Around 4:30 pm on a sunny April afternoon in 1937, the left-leaning, staunchly republican residents of the Basque town of Guernica were startled—then horrified—by the bombing campaign of the Nazi German Condor Legion, which struck them over and over again for two hours. The raid, in support of the fascist forces of General Francisco Franco, shocked the conscience of the world and inspired Pablo Picasso’s most renowned painting. I saw it most recently in Madrid this spring. What leaped out at me most powerfully was not the busy carnage, the startled stallion, or the awkward corpse. It was the woman off to the left holding a dead baby, inconsolable, engulfed in madness. What came to my mind was how coarsened our global conscience has become, given that hundreds of Guernicas are happening every month in Yemen—and not even Reddit users seem to be taking note.
Last Tuesday, a Saudi-led airstrike bombed al-Atera village in the province of Taiz south of Sanaa, striking a refugee settlement and killing 20 innocent civilians. The victims were internally displaced people, many from the same family. They included seven women and four children. You wonder if a surviving mother held her limp child the same way Picasso’s bereaved woman did.
Across northern Yemen, the Saudi-led coalition has repeatedly struck civilian facilities—schools, hospitals, and key bridges used for food transport. The airstrikes, to which the US military gives logistical and strategic aid, have turned old Sanaa, a UNESCO heritage site dotted with the country’s distinctive gingerbread houses, into rubble.
The area is held by the Helpers of God (Houthi) militia, which took over the capital in an ill-considered move in September 2014 and consolidated rule over much of the north and west of the country in the succeeding months, overthrowing and expelling President Abdrabbuh Mansour Hadi. Houthis derive from the moderate Zaydi branch of Shiism and resent the increasing influence of Saudi hard-line Wahhabism. By March 2015, Saudi Arabia and its allies intervened on the side of Mansour Hadi and the portion of the army loyal to him, taking the southern port of Aden and bottling up the Houthis in what had been called “North Yemen” until 1991.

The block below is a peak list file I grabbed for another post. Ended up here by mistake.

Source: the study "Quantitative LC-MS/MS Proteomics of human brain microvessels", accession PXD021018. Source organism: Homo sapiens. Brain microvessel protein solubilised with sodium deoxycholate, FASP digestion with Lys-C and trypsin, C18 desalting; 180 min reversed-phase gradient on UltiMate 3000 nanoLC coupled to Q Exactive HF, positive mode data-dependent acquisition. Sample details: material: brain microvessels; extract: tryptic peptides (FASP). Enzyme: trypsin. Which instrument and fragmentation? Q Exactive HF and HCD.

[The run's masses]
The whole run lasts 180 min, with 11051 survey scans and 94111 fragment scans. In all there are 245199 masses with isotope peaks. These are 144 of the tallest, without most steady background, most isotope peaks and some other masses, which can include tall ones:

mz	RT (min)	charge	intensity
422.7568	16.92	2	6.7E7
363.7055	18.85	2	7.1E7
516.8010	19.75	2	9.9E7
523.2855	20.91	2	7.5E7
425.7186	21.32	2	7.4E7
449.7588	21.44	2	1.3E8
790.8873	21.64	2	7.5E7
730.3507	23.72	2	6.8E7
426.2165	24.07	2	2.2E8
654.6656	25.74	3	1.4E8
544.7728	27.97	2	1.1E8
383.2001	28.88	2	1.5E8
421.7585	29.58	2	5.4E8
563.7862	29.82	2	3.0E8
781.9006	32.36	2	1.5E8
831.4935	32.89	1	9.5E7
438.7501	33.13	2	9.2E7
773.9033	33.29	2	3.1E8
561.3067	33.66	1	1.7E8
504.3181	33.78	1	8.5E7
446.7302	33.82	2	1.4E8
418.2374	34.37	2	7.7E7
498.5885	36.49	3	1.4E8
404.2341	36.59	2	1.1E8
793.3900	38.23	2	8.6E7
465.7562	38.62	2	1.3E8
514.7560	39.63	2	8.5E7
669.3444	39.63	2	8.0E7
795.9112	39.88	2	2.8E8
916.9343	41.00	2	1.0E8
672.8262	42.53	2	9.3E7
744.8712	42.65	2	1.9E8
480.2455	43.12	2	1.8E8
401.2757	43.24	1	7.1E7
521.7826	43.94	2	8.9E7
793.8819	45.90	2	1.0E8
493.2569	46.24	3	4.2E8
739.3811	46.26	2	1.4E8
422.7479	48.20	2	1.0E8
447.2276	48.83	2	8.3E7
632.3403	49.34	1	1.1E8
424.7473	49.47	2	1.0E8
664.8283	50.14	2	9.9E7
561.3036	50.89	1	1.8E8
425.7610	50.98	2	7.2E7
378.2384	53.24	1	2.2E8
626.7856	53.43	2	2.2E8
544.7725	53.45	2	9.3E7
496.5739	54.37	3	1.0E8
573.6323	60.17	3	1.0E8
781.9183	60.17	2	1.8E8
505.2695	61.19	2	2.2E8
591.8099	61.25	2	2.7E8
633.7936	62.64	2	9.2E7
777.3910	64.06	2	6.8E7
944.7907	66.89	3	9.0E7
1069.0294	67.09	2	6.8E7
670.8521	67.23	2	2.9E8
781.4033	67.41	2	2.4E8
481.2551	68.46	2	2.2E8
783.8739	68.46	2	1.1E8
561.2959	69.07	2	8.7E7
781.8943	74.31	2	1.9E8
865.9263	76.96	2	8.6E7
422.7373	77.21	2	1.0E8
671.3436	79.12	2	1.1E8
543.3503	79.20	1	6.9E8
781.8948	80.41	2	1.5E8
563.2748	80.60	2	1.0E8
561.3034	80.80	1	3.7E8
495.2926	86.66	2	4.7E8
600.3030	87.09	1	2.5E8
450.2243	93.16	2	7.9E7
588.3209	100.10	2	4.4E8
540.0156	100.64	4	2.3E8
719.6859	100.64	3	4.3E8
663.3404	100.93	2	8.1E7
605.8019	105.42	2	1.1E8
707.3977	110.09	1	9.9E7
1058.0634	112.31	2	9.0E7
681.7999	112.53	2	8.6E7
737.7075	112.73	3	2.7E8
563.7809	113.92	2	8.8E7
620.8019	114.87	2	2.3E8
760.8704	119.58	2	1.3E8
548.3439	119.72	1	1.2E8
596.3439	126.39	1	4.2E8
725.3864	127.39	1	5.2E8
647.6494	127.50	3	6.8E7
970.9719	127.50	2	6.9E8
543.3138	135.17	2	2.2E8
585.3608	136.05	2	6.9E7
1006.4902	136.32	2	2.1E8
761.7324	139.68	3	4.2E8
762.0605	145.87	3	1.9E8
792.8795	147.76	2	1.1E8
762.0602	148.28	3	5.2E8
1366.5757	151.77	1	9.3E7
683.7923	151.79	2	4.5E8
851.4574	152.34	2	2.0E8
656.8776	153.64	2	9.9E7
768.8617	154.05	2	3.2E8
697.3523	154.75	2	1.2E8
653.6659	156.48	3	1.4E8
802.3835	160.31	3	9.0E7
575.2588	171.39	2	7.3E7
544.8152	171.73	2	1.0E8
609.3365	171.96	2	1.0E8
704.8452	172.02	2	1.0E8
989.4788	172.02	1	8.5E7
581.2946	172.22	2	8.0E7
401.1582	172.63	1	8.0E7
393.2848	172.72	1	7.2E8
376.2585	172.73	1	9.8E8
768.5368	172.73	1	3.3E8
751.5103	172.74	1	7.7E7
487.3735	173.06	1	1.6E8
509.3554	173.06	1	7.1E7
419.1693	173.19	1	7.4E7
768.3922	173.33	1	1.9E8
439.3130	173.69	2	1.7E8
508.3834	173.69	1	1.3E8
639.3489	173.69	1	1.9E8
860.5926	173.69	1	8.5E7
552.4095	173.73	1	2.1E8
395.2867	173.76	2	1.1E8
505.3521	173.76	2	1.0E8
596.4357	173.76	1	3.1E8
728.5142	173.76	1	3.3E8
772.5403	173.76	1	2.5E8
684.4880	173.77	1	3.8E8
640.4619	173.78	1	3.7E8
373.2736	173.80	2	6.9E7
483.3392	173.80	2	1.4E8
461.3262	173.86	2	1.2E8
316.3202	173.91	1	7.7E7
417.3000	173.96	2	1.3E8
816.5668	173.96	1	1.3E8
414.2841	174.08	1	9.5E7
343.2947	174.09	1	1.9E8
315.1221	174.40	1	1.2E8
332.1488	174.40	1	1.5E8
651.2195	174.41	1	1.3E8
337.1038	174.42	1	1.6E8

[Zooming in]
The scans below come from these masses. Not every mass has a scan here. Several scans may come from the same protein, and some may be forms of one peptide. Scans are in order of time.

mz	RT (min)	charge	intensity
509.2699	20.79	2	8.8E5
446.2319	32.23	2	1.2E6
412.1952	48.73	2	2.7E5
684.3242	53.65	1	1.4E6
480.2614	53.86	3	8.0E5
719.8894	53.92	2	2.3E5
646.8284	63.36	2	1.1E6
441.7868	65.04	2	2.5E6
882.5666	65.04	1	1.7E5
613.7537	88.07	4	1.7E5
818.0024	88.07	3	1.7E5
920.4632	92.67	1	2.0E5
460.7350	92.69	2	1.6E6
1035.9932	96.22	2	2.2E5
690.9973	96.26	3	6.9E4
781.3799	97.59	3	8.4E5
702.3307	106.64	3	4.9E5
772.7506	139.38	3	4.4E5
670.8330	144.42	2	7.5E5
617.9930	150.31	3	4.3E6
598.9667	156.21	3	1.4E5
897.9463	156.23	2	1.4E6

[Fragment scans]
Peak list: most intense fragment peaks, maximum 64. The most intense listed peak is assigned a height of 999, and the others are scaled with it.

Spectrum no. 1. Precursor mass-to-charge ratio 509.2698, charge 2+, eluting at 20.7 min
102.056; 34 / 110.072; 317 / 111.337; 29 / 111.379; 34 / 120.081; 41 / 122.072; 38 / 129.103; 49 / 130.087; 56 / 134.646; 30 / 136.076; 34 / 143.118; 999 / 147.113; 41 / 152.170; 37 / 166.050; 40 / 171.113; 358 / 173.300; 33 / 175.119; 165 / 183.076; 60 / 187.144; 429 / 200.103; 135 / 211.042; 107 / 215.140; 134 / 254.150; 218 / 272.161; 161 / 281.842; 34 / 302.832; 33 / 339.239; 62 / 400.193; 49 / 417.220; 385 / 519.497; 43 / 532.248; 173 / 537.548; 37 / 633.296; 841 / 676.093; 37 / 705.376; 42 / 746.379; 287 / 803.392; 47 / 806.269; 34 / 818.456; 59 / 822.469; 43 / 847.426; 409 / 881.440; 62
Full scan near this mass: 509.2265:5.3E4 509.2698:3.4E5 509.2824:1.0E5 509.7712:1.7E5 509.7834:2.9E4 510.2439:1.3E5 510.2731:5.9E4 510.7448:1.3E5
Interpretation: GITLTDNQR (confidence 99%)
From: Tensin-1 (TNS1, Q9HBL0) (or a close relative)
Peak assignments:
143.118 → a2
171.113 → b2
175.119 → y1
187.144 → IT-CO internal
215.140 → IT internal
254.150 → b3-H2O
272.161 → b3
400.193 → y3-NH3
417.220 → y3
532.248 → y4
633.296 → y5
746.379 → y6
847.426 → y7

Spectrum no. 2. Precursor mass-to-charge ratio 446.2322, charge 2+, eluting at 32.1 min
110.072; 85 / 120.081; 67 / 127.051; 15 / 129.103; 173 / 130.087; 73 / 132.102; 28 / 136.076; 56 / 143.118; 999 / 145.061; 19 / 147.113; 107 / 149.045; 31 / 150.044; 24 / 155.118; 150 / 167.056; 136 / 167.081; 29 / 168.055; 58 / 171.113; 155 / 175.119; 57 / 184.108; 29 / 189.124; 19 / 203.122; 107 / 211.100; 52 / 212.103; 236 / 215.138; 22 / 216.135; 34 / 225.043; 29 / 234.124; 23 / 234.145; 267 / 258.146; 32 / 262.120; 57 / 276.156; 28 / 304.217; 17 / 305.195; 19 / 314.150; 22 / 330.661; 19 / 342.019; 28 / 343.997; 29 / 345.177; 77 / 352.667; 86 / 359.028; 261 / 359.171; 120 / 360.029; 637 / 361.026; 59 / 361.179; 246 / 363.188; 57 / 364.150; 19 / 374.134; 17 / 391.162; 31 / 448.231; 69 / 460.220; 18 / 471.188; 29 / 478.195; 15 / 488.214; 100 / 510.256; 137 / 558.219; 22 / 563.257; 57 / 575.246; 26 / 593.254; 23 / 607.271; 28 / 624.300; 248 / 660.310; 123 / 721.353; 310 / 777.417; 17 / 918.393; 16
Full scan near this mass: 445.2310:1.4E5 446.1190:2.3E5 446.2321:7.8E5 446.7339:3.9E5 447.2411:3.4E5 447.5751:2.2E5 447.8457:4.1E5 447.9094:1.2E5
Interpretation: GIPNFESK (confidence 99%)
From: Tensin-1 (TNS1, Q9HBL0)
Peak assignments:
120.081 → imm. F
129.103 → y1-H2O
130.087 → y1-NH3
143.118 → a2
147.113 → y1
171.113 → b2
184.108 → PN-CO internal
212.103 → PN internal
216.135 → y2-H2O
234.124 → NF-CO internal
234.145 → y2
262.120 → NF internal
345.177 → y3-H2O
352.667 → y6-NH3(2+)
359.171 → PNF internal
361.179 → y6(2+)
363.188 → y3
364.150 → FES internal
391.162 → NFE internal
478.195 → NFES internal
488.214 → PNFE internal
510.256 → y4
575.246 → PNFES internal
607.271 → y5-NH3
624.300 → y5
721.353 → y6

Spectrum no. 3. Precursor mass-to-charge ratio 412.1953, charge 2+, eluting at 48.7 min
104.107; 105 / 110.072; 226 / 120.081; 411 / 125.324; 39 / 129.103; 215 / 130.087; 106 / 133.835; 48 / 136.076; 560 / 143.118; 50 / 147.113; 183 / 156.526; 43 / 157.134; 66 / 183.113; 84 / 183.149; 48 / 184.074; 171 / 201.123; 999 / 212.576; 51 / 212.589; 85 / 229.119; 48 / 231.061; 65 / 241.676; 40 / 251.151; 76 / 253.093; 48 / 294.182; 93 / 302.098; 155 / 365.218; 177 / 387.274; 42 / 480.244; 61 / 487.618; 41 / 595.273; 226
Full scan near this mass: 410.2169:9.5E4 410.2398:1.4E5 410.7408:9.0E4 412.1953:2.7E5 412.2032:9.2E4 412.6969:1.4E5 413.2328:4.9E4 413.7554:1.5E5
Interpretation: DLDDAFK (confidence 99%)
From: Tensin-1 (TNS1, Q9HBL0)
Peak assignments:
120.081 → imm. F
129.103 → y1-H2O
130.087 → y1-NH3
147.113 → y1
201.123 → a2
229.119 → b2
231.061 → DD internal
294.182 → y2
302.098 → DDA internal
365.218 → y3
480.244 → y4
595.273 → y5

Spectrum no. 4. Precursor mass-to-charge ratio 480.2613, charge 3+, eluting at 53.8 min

The Saudis maintain that the Houthis are backed by Iran, but they are mostly a local, nativist movement. Iranian support for them is minor. While the Saudis have been active mainly from the air, their ally, the United Arab Emirates, has organized elite fighting units of southern Yemenis from the separatist Hirak faction, who now overshadow the regular army in the south and east, which is loyal to Mansour Hadi.
The intensive bombardment around Taiz, Yemen’s third-largest city, came as part of the coalition’s attempt to take that city and the entire province from the Houthis. Taiz is now split between Houthi-controlled areas and neighborhoods in the hands of forces loyal to Mansour Hadi. Coalition sources claim that they have taken control of the road from the Houthi-held Red Sea port of Hodeida to Taiz, cutting off the major avenue of Houthi resupply to the city, which lies to the south of the capital of Sanaa. The United Arab Emirates now appears to control another important port, Mokha, which overlooks the entrance to the Red Sea at the Bab al-Mandab straits. Abu Dhabi is installing a long-term UAE garrison there. Some 10 percent of world trade goes through the Red Sea via the Suez Canal.